Gas Buddy 2014 Year in Review

Published 10:17 am Wednesday, January 7, 2015

2014 average price per gallon

2014 average price per gallon

By Patrick Peltran
Senior Petroleum Analyst

Hard to believe, but the national average price of gas was more than $1 per gal. higher at the start of 2014 ($3.29) than it was on the last day of the year. On Jan. 1, 2014, WTI crude oil was trading at $98 per barrel and gas below $3 was found in just a handful of states.

When GasBuddy issued our 2014 Fuel Price Outlook we said the year “will find more consistent downward pressure on U.S. gas prices than any year since the Great Recession (2008).” Of course, nobody anticipated that crude oil prices would plunge so far for so long and that 2014 gas prices would fall to 2009 levels.

Spring-to-Summer Ascent

Like clockwork the first quarter brought rising fuel prices associated with the annual transition from ‘winter blend’ gas to the lower Reid Vapor Pressure (cleaner-burning) gasoline mandated by the EPA.

By the end of March the national average stood at $3.53 per gal., and the price at the pump continued to move higher as gasoline supply declined and ethanol prices weighed on gasoline prices.

Ethanol prices through March stood well higher than wholesale gasoline prices, making the required blending of ethanol even more expensive.

By late April prices in Hawaii reached $4.34/gal.; California was at $4.21/gal.; Illinois averaged $3.90/gal.; Connecticut was at $3.85; and New York was just a penny behind at $3.84/gal.

Motorists in the Great Lakes had their share of headaches too due to a refinery glitch at BP’s Whiting, IN refinery, and a glitch at ExxonMobil’s Joliet refinery.

At the same time, refinery problems struck four facilities in the San Francisco bay area (Chevron, Valero, Tesoro and Shell) and on April 29 we saw California’s price peak at $4.26 and the U.S. average peaked at $3.70 per gal.

In May the National Weather Service accurately predicted a ‘quiet’ Atlantic Hurricane Season and, fortunately, they were right on the money. The quiet season followed the quietest season in 50 years recorded in 2013.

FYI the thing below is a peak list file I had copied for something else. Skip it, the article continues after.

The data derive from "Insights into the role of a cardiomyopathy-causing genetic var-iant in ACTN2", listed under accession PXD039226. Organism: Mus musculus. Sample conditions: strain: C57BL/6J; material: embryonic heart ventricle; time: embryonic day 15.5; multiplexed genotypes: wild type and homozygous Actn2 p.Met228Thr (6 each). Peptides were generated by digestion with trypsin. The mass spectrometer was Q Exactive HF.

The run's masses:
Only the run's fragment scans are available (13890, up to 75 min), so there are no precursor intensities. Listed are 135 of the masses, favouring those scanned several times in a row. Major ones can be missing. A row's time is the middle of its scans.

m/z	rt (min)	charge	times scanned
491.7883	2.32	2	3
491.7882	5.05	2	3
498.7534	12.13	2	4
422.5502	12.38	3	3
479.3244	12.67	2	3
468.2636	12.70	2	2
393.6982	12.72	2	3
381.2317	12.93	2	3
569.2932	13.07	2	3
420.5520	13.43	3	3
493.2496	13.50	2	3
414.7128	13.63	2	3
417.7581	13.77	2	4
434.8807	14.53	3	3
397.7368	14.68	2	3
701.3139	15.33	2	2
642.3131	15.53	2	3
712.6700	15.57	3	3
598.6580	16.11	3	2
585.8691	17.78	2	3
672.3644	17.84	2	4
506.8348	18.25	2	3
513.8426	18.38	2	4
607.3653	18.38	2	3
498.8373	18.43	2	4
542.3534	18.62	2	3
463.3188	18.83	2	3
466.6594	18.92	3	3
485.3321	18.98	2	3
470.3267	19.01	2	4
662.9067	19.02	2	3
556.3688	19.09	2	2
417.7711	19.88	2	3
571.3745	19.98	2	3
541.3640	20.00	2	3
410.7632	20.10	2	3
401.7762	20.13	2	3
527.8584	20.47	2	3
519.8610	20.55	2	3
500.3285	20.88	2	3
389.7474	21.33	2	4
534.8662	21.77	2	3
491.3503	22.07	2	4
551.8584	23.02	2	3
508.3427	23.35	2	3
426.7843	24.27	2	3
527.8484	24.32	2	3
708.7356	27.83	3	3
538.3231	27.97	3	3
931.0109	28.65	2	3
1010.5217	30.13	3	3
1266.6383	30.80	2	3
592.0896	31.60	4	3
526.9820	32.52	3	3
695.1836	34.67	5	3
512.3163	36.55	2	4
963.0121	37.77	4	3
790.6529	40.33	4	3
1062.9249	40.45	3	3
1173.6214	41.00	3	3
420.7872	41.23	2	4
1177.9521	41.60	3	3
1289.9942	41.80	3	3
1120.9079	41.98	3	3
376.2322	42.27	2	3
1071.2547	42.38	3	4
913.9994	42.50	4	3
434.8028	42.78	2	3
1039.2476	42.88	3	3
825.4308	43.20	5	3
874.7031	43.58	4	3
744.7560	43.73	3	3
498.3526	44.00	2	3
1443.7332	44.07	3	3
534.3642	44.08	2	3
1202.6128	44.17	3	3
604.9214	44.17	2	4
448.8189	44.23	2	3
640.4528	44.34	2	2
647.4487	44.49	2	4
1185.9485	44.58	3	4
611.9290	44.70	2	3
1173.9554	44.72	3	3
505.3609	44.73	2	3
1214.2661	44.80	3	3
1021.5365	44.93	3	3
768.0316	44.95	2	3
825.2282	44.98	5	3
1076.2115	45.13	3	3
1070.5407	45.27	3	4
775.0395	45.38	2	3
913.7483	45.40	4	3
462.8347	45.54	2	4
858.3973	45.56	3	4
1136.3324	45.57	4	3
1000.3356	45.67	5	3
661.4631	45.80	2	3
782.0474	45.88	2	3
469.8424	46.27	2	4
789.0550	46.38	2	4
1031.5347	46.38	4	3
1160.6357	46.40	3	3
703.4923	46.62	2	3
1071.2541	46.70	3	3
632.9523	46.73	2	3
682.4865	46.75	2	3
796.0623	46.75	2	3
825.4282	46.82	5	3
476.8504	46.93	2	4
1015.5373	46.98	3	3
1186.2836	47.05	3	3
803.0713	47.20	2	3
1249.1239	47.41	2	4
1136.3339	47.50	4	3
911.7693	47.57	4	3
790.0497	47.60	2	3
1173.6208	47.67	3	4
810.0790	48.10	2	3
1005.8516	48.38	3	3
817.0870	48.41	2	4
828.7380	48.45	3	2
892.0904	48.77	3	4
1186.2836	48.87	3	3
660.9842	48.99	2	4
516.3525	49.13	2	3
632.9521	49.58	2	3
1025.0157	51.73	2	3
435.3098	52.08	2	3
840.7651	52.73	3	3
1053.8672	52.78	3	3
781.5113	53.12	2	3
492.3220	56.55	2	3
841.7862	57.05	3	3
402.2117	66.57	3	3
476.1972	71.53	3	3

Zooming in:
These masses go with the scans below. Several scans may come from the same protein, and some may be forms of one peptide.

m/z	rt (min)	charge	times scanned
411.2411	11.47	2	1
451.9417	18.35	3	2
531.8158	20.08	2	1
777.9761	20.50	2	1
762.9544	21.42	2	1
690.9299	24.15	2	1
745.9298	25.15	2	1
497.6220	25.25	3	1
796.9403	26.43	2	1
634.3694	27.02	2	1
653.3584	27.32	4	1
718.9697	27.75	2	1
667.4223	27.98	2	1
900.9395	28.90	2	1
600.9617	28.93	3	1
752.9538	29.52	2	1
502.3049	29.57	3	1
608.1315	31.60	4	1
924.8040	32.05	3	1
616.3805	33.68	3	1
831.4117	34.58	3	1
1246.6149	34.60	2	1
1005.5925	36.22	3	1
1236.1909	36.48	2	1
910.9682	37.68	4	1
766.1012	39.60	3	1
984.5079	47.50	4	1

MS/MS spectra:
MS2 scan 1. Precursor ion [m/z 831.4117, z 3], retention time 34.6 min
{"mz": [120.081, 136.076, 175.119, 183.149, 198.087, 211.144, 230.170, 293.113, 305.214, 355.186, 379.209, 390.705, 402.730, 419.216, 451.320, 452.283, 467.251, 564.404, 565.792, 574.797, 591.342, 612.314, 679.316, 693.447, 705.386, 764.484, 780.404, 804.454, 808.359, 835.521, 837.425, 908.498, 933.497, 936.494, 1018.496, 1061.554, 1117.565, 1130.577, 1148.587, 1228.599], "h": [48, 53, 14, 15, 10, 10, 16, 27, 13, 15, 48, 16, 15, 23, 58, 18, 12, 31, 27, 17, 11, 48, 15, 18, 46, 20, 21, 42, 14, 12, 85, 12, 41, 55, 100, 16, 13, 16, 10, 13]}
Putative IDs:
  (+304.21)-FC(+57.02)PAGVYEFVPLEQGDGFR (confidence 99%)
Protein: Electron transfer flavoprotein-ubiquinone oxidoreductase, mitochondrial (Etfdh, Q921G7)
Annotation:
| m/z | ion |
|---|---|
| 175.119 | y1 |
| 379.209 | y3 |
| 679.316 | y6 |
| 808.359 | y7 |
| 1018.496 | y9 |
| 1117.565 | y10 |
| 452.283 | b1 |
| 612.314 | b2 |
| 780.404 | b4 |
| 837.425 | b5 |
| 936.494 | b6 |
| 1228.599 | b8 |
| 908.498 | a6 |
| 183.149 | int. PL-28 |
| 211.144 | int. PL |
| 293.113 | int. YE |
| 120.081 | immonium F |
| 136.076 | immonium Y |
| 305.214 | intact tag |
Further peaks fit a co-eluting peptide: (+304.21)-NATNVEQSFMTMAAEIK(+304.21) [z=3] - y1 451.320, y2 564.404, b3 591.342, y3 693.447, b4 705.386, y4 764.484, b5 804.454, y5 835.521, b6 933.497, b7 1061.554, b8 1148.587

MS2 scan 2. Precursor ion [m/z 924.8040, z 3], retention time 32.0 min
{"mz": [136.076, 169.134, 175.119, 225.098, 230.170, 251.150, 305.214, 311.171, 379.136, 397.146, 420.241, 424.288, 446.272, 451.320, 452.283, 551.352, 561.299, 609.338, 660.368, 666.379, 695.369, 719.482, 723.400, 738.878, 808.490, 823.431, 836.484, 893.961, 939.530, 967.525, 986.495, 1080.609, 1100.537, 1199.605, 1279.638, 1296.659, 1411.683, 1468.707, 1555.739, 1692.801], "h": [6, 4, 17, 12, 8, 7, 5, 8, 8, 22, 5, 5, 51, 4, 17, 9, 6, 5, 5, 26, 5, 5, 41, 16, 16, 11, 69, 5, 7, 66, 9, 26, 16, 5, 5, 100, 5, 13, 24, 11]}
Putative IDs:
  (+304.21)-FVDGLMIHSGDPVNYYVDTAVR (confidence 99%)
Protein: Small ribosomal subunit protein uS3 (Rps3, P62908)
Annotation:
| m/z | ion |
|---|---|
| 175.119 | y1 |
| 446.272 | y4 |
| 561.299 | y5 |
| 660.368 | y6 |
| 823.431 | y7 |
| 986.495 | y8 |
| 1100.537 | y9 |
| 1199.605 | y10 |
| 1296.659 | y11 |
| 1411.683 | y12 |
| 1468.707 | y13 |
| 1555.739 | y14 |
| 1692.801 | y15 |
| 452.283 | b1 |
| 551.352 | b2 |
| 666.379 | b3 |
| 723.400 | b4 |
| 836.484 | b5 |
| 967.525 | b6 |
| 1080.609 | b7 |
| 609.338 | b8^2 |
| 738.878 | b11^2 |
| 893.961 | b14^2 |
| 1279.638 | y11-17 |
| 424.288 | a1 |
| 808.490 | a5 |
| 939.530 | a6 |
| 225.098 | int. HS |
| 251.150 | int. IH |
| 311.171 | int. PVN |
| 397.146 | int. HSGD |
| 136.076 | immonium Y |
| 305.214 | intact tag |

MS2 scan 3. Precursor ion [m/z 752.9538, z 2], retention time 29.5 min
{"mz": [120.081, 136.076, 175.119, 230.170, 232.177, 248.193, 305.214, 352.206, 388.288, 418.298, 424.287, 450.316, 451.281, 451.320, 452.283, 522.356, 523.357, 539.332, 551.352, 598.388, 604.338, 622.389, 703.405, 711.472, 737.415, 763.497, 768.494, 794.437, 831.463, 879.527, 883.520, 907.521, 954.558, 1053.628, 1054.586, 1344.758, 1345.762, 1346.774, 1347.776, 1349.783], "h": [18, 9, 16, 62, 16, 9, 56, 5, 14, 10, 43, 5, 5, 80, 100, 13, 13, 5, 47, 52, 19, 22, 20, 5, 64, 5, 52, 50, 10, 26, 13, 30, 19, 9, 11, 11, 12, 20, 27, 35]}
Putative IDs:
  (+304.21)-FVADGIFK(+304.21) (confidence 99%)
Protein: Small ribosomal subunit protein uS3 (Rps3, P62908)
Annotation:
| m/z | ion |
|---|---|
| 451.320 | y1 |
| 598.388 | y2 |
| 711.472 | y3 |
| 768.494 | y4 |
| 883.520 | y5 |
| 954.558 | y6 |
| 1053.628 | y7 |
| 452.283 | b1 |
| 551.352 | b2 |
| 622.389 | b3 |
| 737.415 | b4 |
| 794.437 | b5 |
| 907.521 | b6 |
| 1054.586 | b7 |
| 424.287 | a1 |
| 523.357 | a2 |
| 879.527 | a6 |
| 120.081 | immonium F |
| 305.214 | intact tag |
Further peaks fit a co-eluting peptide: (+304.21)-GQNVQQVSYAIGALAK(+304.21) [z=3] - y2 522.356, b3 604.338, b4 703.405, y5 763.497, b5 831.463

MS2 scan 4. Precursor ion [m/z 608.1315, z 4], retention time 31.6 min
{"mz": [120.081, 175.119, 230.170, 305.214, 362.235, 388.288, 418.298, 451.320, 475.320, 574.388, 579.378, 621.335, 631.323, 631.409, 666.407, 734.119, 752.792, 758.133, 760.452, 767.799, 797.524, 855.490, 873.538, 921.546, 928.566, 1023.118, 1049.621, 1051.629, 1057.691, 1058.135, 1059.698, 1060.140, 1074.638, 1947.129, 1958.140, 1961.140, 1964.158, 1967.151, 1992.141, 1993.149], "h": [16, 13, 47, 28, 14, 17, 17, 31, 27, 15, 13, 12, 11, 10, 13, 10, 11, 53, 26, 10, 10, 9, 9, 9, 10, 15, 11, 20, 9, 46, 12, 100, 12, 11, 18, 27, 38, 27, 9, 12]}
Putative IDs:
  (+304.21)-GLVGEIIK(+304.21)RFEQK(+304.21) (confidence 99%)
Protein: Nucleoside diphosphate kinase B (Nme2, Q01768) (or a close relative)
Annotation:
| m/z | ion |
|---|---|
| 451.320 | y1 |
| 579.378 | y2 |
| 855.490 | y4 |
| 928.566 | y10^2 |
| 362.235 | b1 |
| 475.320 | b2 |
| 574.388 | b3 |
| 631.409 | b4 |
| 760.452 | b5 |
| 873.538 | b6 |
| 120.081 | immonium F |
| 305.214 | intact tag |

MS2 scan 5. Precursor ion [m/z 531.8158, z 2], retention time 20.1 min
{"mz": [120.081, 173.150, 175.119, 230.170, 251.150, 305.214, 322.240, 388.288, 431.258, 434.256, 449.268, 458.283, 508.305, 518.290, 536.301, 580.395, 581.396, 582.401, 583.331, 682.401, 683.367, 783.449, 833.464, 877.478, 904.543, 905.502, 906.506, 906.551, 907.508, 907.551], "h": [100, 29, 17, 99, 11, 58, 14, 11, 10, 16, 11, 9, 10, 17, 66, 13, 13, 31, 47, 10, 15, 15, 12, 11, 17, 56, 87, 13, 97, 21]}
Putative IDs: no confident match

Speedway acquires Hess

The biggest retail story of the year also came in May with the Marathon Petroleum/Speedway acquisition of all of Hess’s retail locations. The acquisition expanded Speedway’s footprint from nine Midwestern states to a whopping 23 states into the east and southeast, leaving it with 2,733 company-owned stories, putting Speedway near the top of the largest gas station chains in the country.


ISIS threat quelled

In June all eyes focused on the powder keg in the Middle East. The ISIS army (the Islamic State of Iraq & Syria) swept into Mosul, and damaged Iraqi oil infrastructure. Subsequently the U.S. military response included more than 1,300 air strikes on ISIS forces and the intervention threatened to light a fire under global crude oil prices. But that didn’t happen.

The attack on Mosul was indeed the catalyst that pushed WTI over $100 in June but WTI did not spike to $120 or $130 as many industry observers had projected. It barely got to $106. And from that point, crude oil prices fell steadily for the last six months of the year.

Why? The answer is clear. The boom in U.S. energy in 2014 brought domestic fuel production to the highest level since 1986. Production from the Bakken region in N. Dakota; from the Permian Basin in west Texas and the Eagle Ford shale region of eastern Texas has contributed significantly lower cost oil to the basket of available crudes. The increased production in the U.S., coupled with substantial production from western Canada and Mexico seemingly nullified the impact any Middle Eastern volatility might have otherwise delivered.

Concurrently, relative weakness in the U.S., China, India and European economies all contributed to a glut of sorts with a global oil supply outpacing demand. By the end of July, the national average had already shed 20 cents a gallon from its peak at $3.70.

On Labor Day weekend Americans saw the lowest gas prices since 2010 and by Halloween more than half of the gas stations in the U.S. were below $3. We closed October with the national average ($2.999) 33 cents lower than where the month began.

November and December brought more of the same. By Thanksgiving the national average was 44 cents lower than 2013 and by Christmas the national average was 90 cents lower. When OPEC met in Vienna on Thanksgiving Day they surprised many by announcing no cut in production and the price of WTI —$74 the day before— would shed nearly $20 per barrel by year’s end.

But by year end, sizable savings had accrued. Motorists in all 50 states saved money on every gallon. Gaps in gas prices were widest in California, Nevada, Arizona, Colorado, Alaska, and Hawaii. But in all other remaining states, motorists still benefitted by using GasBuddy’s app, which pointed them in the direction of savings.